Baseball HOFer Rabbit Maranville and the Perils of Talking
The star shortstop loved to gab and struggled when MLB cracked down on fraternizing
Shortstop Rabbit Maranville was one of the most unique players in baseball history. Even though he was just 5’5” and struggled to reach 150 pounds soaking wet, he turned in a memorable 23-year playing career (1912–1933 & 1935) that ultimately led to his induction in the Baseball Hall of Fame in 1954. In addition to his skills, he was well known for his energy and fast-talking style. It should then come as little surprise that he had a visceral reaction when Major League Baseball instituted rules that limited his ability to talk during games.
Although he was a relatively light hitter, Maranville was blessed with extraordinary ability in the field, which was enough to make him a star. The right-handed batter hit .258 with 2,605 hits, 28 home runs, 884 RBIs and 291 stolen bases. He never hit more than .300 or had more than five home runs in a full season, but he was an impact player with his dominant personality and slick glove. As such, he received MVP votes in eight different seasons, including 1933 when he was 41 and hit just .218 with no home runs and 38 RBIs in 143 games.
Everybody in baseball knew Rabbit. He loved to talk, joke and engage in any way that made him the center of attention. It wasn’t that he was necessarily vain. He was simply the life of the party. Therefore, when Major League Baseball cut back on fraternizing during games, including interacting with the crowd and opposing players, he was none too pleased.
He spoke at length about the ban on babbling in an article that appeared in the April 14, 1932 edition of the Boston Globe. It seemed he was as impacted as if he had been deprived of a favorite bat or his best glove:
“It’s the new rule the league put in — no talking to rival ball players, no anything friendly and pleasant anymore. What are they trying to do to baseball, anyway? It’s getting like office work, and you can’t even talk to the rest of the clerks.
“Just think of it: if I walk over to the stands and say hello to my wife, I get a $5 fine slapped on me. And can you imagine what would to me if I didn’t.”
The idea that Maranville had to ignore his wife in the stands during the game, thus earning her ire, is a funny one. However, the shortstop seemed sincere in how much impact he believed the rule change would have:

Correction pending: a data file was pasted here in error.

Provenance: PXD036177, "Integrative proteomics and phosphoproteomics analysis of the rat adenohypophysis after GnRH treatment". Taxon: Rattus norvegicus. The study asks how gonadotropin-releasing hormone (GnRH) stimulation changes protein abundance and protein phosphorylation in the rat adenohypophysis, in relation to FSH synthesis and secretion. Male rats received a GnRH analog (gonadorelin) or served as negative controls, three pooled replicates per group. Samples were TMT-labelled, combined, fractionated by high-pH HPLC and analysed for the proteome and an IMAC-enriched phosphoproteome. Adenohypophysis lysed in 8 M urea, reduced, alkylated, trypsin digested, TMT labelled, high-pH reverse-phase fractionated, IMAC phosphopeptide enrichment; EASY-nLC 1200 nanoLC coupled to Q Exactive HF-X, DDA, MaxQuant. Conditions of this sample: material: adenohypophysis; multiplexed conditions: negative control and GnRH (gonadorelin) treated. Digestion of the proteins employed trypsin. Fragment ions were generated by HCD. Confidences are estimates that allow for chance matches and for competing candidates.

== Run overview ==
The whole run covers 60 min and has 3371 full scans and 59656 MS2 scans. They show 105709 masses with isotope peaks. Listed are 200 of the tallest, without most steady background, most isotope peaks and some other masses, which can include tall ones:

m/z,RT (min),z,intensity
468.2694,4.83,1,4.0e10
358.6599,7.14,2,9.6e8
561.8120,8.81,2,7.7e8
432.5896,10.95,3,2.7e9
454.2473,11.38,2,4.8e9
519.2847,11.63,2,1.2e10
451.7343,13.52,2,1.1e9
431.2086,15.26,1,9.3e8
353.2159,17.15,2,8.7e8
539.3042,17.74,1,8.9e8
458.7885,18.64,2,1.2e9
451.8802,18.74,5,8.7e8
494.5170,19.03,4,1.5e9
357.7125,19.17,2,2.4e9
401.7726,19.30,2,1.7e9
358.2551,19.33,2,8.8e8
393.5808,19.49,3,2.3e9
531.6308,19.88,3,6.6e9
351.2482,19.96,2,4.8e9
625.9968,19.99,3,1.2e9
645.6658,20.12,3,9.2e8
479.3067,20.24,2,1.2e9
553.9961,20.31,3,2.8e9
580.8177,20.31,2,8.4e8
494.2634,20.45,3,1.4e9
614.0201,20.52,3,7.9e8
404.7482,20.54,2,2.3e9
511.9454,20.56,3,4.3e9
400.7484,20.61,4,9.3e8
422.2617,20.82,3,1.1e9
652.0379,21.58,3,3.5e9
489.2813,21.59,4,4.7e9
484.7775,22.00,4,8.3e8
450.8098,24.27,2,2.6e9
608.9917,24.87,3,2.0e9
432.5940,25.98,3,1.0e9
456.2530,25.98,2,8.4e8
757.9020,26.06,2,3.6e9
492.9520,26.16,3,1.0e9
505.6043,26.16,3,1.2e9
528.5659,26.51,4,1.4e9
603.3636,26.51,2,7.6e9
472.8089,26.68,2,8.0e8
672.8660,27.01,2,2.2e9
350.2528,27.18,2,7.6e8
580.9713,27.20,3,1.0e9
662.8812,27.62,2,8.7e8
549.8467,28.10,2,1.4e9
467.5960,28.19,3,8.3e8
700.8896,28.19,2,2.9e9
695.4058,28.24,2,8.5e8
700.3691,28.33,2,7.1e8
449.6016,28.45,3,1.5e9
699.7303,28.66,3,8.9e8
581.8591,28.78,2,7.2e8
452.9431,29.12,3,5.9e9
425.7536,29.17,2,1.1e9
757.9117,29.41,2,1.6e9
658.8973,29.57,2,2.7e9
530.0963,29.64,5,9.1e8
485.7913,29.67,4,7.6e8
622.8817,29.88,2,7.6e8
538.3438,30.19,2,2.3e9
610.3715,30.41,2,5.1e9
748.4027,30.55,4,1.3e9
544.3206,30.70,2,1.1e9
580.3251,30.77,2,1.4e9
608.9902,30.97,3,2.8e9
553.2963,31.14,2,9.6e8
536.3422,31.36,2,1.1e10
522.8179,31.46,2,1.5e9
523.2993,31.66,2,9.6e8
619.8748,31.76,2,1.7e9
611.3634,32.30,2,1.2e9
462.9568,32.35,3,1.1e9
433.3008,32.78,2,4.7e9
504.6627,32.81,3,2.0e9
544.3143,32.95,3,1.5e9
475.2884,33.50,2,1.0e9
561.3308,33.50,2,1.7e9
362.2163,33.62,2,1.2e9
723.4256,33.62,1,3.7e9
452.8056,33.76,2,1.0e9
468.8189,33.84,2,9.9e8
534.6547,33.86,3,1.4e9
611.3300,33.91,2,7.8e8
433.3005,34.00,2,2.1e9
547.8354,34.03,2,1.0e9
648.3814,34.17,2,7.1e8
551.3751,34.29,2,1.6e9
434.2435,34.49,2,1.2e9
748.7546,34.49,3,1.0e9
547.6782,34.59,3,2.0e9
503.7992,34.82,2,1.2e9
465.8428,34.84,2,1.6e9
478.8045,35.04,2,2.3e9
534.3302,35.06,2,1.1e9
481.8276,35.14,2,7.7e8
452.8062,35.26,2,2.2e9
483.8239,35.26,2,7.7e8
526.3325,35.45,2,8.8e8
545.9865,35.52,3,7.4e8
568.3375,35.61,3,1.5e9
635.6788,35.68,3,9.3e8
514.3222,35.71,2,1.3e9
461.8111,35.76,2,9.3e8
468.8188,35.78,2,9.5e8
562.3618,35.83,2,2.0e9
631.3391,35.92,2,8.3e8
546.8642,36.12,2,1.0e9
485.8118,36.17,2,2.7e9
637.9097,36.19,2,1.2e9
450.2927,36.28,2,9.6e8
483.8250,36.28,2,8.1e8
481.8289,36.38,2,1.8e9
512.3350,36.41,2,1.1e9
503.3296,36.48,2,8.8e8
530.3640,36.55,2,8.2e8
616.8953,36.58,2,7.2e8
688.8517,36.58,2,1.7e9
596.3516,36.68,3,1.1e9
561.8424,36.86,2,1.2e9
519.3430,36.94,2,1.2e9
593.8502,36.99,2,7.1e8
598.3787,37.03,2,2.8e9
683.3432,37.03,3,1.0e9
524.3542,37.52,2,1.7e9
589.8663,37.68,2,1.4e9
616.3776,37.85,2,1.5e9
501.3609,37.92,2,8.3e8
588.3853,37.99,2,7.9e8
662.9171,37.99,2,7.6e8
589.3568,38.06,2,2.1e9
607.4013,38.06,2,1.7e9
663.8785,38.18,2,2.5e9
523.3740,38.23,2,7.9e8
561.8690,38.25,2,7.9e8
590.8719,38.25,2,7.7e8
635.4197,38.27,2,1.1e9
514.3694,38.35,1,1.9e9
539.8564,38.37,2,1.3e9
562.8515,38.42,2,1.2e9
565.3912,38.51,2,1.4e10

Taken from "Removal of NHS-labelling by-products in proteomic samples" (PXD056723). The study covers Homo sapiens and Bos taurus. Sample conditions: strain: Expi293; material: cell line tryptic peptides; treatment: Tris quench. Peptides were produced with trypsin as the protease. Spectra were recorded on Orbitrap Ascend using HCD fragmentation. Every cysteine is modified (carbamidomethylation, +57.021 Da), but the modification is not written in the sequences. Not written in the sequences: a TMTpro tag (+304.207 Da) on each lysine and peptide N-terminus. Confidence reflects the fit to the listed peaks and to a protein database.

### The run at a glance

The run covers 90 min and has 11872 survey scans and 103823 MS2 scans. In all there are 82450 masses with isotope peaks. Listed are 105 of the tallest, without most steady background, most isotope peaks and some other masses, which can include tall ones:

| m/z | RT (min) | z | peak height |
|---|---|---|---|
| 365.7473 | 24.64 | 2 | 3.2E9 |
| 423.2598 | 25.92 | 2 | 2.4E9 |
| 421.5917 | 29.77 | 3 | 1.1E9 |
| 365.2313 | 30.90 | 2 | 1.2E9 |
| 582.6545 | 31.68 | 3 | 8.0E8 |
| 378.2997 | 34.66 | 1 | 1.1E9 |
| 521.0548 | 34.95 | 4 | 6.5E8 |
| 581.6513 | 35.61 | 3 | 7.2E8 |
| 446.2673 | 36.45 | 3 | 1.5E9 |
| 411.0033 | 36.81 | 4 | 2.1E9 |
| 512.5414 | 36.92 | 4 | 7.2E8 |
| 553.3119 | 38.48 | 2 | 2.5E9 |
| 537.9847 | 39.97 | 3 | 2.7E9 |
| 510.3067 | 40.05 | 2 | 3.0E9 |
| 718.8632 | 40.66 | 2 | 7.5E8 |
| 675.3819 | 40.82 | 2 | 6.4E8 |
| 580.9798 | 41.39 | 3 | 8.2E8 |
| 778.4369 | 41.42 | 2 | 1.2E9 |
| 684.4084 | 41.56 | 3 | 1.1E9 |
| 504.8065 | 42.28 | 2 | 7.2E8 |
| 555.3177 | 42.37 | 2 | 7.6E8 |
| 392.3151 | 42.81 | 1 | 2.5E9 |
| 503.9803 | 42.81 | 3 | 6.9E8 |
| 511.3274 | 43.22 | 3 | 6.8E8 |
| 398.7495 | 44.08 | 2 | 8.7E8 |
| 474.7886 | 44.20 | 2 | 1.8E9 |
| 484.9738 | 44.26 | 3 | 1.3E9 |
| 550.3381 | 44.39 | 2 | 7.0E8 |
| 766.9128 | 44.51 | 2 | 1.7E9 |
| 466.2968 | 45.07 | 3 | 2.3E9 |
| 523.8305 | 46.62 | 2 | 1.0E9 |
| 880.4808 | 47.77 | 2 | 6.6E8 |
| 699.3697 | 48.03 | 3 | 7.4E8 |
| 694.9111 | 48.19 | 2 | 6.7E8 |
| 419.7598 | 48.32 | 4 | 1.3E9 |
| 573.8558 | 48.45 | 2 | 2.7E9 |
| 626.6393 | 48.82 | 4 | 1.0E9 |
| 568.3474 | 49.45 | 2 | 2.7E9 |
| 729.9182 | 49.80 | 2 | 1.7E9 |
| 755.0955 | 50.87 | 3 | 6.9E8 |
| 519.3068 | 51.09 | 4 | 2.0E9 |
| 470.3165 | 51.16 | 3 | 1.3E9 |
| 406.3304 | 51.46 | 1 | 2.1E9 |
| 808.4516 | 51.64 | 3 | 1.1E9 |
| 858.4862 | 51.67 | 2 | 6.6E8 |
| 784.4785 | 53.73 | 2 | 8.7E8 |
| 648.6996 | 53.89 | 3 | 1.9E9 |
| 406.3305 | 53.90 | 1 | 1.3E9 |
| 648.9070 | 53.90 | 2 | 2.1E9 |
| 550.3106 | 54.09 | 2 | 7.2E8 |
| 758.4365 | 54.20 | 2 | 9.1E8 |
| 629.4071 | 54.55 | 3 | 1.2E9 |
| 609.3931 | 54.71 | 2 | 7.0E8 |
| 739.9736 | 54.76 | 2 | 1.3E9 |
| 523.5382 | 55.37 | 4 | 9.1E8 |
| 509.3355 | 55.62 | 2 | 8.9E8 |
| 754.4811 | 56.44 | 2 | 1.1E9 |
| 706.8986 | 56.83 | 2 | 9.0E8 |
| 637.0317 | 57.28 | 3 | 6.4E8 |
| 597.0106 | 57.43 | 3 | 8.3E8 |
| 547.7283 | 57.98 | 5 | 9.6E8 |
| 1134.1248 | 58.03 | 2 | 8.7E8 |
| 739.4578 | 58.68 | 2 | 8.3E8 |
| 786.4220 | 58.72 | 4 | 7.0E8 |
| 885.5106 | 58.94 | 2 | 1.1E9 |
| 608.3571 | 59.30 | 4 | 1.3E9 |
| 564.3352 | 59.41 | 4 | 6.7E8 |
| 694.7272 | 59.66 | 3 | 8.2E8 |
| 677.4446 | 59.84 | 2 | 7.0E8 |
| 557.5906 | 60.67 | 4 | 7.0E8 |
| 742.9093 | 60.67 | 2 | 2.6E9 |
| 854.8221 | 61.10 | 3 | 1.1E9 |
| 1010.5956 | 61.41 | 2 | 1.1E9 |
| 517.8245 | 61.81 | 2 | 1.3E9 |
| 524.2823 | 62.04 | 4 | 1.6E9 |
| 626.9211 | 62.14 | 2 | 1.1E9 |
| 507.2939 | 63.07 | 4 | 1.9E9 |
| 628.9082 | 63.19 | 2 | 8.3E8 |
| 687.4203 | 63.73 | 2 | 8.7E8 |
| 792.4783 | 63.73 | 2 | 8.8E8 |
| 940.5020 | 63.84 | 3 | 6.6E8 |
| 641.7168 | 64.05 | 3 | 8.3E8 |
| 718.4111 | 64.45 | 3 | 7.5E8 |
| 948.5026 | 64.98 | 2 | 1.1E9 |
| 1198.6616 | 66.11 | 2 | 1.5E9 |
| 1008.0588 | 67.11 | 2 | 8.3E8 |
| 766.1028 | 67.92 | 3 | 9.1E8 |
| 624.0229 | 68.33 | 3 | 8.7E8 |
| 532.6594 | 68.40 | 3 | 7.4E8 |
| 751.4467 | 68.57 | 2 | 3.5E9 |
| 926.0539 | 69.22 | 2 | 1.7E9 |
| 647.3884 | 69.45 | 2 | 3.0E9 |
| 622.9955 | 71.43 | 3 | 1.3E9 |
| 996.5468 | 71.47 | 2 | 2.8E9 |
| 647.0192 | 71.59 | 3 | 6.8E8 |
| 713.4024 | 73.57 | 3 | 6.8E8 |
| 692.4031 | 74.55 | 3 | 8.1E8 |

“Look what it does to baseball. You can’t sign scorecards for kids, or baseballs anymore, something that’s been making friends for the game for years. Even a manager can’t talk to his own club owner unless the owner is in the box next to the dugout. Suppose the owner was making a trade during a ball game and he yelled to the manager to come over from the sidelines. What then? Why, $5 fine, that’s what.
“No matter where we’re playing, we come out on the field and a lot of folks holler, ‘Hello, Rabbit,’ and try to get some fun started. And what do I do now? I can’t even turn and holler back. They look at each other and say, ‘Well, what do you think of that high-hat stiff?”
It’s true that Major League Baseball has gotten increasingly inaccessible over the years. Not only do players make exponentially growing amounts of money but they also frequently monetize opportunities to meet them or get their autograph. Clearly, some of the origins of this began with restrictions like these.
Maranville was apparently a baseball purist. He was a hardnosed player but also saw the game as a social opportunity to interact with players and fans alike. As the game tightened its grip on what players could say and do, or not say and do, he was not pleased with the direction it went. If he were playing today, he’d likely not be able to even recognize it from when he played his way into Cooperstown immortality.